To begin pursuing these questions, we align courses with the United Nations Millennium Development Goals (MDG) and Sustainable Development Goals (SDG), as well as the US Common Core State Standards, and invite educators to customize curriculum locally so as to maximize relevance and impact.

The World Economic Forum (WEF) says that “without urgent and targeted action today, to manage the near-term transition and build a workforce with future-proof skills, governments will have to cope with ever-growing unemployment and inequality.” We respond to this call to action by preparing students to meet the challenges of the 21st century and supporting educators to redefine teaching and learning.

Inquiry-Based, Project-Based, Place-Based

Ensuring that every student finds their purpose begins with the practice of inquiry and project-based learning. GLM employs Place-based Education (PBE) both locally at our lab school in Chicago and with partner organizations around the country. Each section below offers a guiding framework, a classroom integration example and GLM’s offering.

Blended and Personalized Learning

GLM’s approach to learning is less about gimmicks and more about relevant, applicable content combined with ongoing support. Technology is changing how we learn, and knowing how to use it effectively is a key skillset for success. Our curriculum and professional development provide a model for students and educators to practice blended learning and utilize appropriate high and low-tech applications through digital curriculum, on-site and virtual observations, and personalized coaching.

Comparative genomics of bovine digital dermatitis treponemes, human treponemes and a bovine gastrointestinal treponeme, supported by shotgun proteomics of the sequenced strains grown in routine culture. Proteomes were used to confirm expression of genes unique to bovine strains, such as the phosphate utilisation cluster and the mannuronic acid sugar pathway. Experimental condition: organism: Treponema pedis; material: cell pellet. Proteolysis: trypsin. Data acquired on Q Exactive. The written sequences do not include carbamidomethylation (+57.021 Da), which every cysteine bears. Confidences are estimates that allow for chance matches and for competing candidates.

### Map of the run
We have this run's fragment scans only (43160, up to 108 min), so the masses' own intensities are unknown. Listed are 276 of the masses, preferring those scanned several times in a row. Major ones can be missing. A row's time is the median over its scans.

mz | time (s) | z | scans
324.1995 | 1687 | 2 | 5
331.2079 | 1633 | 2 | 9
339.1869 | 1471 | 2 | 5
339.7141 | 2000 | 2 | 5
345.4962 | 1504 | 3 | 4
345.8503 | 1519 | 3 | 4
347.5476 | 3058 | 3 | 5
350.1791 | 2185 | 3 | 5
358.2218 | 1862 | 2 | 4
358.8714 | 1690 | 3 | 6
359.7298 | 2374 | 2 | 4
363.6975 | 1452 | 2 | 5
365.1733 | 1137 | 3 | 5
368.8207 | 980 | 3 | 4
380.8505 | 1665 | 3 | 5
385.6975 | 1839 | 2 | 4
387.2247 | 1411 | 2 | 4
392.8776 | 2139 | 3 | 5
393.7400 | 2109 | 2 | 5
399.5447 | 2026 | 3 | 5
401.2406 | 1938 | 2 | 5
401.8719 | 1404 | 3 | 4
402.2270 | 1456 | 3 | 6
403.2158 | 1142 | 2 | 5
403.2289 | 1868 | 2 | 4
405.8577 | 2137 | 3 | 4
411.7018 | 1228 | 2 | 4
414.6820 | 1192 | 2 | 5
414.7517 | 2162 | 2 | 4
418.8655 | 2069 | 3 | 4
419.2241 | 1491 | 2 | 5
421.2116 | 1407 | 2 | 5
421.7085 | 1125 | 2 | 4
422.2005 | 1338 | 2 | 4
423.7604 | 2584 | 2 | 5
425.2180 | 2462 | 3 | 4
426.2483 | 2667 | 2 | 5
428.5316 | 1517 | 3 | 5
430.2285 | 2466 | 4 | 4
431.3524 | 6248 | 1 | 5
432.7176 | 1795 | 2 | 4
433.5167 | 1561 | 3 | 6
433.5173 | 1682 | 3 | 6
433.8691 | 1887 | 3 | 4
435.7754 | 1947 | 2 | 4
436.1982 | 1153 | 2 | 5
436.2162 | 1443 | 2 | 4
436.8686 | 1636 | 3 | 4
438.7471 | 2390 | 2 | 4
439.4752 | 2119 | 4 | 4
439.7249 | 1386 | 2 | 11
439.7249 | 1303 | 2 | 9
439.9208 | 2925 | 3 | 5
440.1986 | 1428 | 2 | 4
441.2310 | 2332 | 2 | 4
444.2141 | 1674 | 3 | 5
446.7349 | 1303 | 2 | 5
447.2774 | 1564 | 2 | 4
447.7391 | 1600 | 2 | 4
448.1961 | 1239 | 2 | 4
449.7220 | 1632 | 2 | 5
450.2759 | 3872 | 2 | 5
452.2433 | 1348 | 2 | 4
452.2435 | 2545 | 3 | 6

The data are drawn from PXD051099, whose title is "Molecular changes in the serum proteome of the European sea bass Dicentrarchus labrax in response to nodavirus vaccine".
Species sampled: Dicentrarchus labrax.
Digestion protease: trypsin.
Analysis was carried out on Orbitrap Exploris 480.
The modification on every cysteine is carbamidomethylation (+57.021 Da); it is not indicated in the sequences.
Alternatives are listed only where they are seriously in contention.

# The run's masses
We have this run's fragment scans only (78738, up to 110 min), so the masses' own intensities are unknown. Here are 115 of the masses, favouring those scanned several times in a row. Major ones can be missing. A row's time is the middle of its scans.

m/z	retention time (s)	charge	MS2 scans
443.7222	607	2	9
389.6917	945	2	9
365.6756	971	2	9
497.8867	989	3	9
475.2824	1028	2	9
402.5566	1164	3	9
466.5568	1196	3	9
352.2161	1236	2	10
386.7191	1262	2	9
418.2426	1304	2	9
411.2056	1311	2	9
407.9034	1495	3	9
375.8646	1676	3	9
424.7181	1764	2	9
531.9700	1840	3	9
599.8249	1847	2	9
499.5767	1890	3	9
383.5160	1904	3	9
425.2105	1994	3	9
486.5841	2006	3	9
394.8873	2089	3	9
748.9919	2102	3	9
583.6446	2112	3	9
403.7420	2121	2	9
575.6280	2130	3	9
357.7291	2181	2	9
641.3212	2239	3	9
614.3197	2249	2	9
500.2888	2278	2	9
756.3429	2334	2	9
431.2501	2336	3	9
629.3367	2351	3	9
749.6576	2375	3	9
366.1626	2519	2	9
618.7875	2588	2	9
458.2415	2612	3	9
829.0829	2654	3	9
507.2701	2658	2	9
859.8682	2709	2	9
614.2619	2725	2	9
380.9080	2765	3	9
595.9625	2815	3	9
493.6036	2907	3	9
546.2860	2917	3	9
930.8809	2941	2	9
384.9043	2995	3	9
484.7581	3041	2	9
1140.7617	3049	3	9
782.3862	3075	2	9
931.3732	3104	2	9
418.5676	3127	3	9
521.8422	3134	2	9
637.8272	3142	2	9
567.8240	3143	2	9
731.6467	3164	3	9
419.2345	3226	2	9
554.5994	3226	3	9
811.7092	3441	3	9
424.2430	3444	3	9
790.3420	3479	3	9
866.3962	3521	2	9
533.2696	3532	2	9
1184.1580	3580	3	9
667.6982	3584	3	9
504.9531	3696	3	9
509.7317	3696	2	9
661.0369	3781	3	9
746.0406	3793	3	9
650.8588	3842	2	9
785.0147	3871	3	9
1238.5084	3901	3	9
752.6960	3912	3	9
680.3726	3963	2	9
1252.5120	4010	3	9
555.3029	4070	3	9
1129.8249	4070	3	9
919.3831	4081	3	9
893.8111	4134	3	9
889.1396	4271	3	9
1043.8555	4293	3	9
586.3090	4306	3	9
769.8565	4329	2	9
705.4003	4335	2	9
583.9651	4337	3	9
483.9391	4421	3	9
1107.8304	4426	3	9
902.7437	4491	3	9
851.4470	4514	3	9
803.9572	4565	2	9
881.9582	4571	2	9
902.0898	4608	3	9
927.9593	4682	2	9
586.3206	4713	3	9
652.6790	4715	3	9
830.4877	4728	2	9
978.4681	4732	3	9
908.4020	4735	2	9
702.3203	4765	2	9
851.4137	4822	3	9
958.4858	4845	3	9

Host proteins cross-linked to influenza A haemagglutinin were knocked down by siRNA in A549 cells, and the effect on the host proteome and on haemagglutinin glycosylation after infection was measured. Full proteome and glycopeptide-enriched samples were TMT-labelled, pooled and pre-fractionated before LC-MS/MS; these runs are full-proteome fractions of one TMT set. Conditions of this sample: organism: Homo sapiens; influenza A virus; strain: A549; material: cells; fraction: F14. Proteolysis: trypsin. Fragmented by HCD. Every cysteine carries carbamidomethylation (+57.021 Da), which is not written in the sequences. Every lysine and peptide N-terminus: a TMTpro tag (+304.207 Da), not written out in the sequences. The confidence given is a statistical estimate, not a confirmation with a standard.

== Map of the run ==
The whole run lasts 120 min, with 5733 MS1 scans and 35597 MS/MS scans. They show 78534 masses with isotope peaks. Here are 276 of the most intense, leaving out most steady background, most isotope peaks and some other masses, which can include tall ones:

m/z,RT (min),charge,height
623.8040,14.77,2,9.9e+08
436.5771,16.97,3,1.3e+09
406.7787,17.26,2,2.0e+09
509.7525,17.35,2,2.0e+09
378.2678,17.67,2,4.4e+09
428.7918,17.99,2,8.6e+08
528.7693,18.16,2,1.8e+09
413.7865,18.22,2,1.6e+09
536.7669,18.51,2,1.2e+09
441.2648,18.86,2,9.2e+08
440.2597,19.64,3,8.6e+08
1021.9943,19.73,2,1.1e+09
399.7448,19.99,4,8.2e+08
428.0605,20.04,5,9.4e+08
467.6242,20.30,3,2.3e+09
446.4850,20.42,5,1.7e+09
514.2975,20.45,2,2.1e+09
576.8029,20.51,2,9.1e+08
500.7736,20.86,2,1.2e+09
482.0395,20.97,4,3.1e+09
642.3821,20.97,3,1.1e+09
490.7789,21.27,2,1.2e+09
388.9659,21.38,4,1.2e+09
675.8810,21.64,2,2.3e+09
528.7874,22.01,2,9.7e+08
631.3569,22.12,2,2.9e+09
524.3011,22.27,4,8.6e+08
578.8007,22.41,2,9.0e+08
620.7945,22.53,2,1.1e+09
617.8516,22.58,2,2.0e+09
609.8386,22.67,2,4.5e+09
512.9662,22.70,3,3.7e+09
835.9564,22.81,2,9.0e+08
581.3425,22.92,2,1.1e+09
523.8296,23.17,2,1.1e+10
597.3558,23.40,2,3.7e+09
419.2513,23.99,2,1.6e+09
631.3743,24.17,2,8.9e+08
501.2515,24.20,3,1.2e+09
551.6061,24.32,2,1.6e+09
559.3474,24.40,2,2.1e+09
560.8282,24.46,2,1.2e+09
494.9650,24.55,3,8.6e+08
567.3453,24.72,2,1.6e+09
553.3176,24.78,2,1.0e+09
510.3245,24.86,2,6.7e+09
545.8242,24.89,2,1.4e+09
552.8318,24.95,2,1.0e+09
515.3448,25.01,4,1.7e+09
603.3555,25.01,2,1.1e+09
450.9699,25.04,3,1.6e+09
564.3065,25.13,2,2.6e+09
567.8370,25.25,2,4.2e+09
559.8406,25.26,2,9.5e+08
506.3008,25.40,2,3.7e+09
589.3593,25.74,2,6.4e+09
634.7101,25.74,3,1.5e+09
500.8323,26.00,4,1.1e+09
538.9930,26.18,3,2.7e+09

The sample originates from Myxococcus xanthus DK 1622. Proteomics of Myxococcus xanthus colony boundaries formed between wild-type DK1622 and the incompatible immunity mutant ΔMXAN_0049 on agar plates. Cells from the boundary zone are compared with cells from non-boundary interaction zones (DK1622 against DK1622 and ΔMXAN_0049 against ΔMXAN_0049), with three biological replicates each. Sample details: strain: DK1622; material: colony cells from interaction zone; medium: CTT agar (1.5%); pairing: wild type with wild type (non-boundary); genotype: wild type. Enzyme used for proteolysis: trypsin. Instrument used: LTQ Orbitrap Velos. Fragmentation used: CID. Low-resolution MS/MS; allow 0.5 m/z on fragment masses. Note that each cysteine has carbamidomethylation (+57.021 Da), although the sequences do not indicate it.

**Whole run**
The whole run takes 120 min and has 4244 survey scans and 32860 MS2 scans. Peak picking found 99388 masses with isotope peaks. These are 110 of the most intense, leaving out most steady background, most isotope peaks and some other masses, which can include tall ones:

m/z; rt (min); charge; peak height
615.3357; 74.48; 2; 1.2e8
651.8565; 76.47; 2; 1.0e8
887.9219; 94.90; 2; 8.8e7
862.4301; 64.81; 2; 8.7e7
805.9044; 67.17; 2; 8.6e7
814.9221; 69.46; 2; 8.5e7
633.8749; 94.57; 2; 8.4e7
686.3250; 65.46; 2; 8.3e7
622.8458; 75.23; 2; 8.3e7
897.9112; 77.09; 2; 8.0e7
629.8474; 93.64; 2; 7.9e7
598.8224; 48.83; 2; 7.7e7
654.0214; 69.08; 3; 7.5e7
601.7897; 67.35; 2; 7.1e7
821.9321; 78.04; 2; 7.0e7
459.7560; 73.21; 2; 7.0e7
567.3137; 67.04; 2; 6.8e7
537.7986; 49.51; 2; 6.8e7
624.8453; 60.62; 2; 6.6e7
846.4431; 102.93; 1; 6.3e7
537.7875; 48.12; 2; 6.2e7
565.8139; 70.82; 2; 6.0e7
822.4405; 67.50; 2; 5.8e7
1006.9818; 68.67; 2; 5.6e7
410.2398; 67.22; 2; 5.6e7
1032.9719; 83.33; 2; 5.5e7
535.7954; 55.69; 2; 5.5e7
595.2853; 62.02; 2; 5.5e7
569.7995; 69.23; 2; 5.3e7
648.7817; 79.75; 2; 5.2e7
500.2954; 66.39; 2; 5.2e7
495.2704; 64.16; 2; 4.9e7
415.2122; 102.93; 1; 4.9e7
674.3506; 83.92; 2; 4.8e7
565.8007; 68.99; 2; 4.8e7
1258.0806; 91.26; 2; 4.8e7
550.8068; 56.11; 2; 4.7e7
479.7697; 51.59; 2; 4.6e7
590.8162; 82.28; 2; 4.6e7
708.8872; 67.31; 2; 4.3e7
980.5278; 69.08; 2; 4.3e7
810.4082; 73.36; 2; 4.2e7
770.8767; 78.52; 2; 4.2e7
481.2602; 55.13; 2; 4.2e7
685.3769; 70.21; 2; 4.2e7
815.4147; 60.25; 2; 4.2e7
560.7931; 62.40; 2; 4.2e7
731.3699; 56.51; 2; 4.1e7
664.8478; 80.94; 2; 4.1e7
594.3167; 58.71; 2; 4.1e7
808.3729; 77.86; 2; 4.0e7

Student work example: Through our STEAM course H2O, students use technology to bring statistics to life. Learning about global water usage brings the world into the classroom, and data becomes real when students calculate their own daily water usage, compare it to average teenagers around the globe and attempt to carry their own water from a public water source to understand the privilege of having a working water tap at home. Projects range from creating high-tech infographics to low-tech water filters that could be used in a crisis. Whether taking the course in a brick and mortar school or completing it using our self-guided, self-paced digital platform, students experience empathy, reflect on their own consumption habits, and expand their academic skills in Algebra, geology, and biology. See examples of student work on our blog.

Students undertaking Global Learning Models’ H20 class transport their calculated daily water usage from a local water source to experience the weight of their consumption.
Students undertaking Global Learning Models’ H20 class transport their calculated daily water usage from a local water source to experience the weight of their consumption.

For teachers, GLM’s professional development workshops and ongoing support sessions begin with establishing a shared understanding of inquiry and project-based learning, then provide opportunities to model the learning by first becoming a student in the classes they will teach. We challenge educators to walk the walk, practice what they preach, lead by example, know their content and, most importantly, observe and know their students so that they may help make the content come alive. Then, they participate in debriefing sessions that enable peers to share their successes and challenges, make immediate refinements and work collaboratively.

For students, our course catalog and its implementation at the GCE Lab School through digital portfolios are proof that thoughtful integration leads to transformational outcomes.

Local to Global Curriculum

We believe in equipping students and educators with a curriculum that builds critical thinking and cultural awareness so that each child can contribute as a global citizen to today’s increasingly boundary-less world. Students will find themselves confronting questions such as “How might a child in Flint, Michigan relate to one in rural Bolivia who is struggling to secure his right to clean water access?” and “How might a young girl interested in politics draw inspiration from the example of Rwanda’s parliament?” With these questions driving at the heart of instruction, each GLM course is designed to make the world a better place.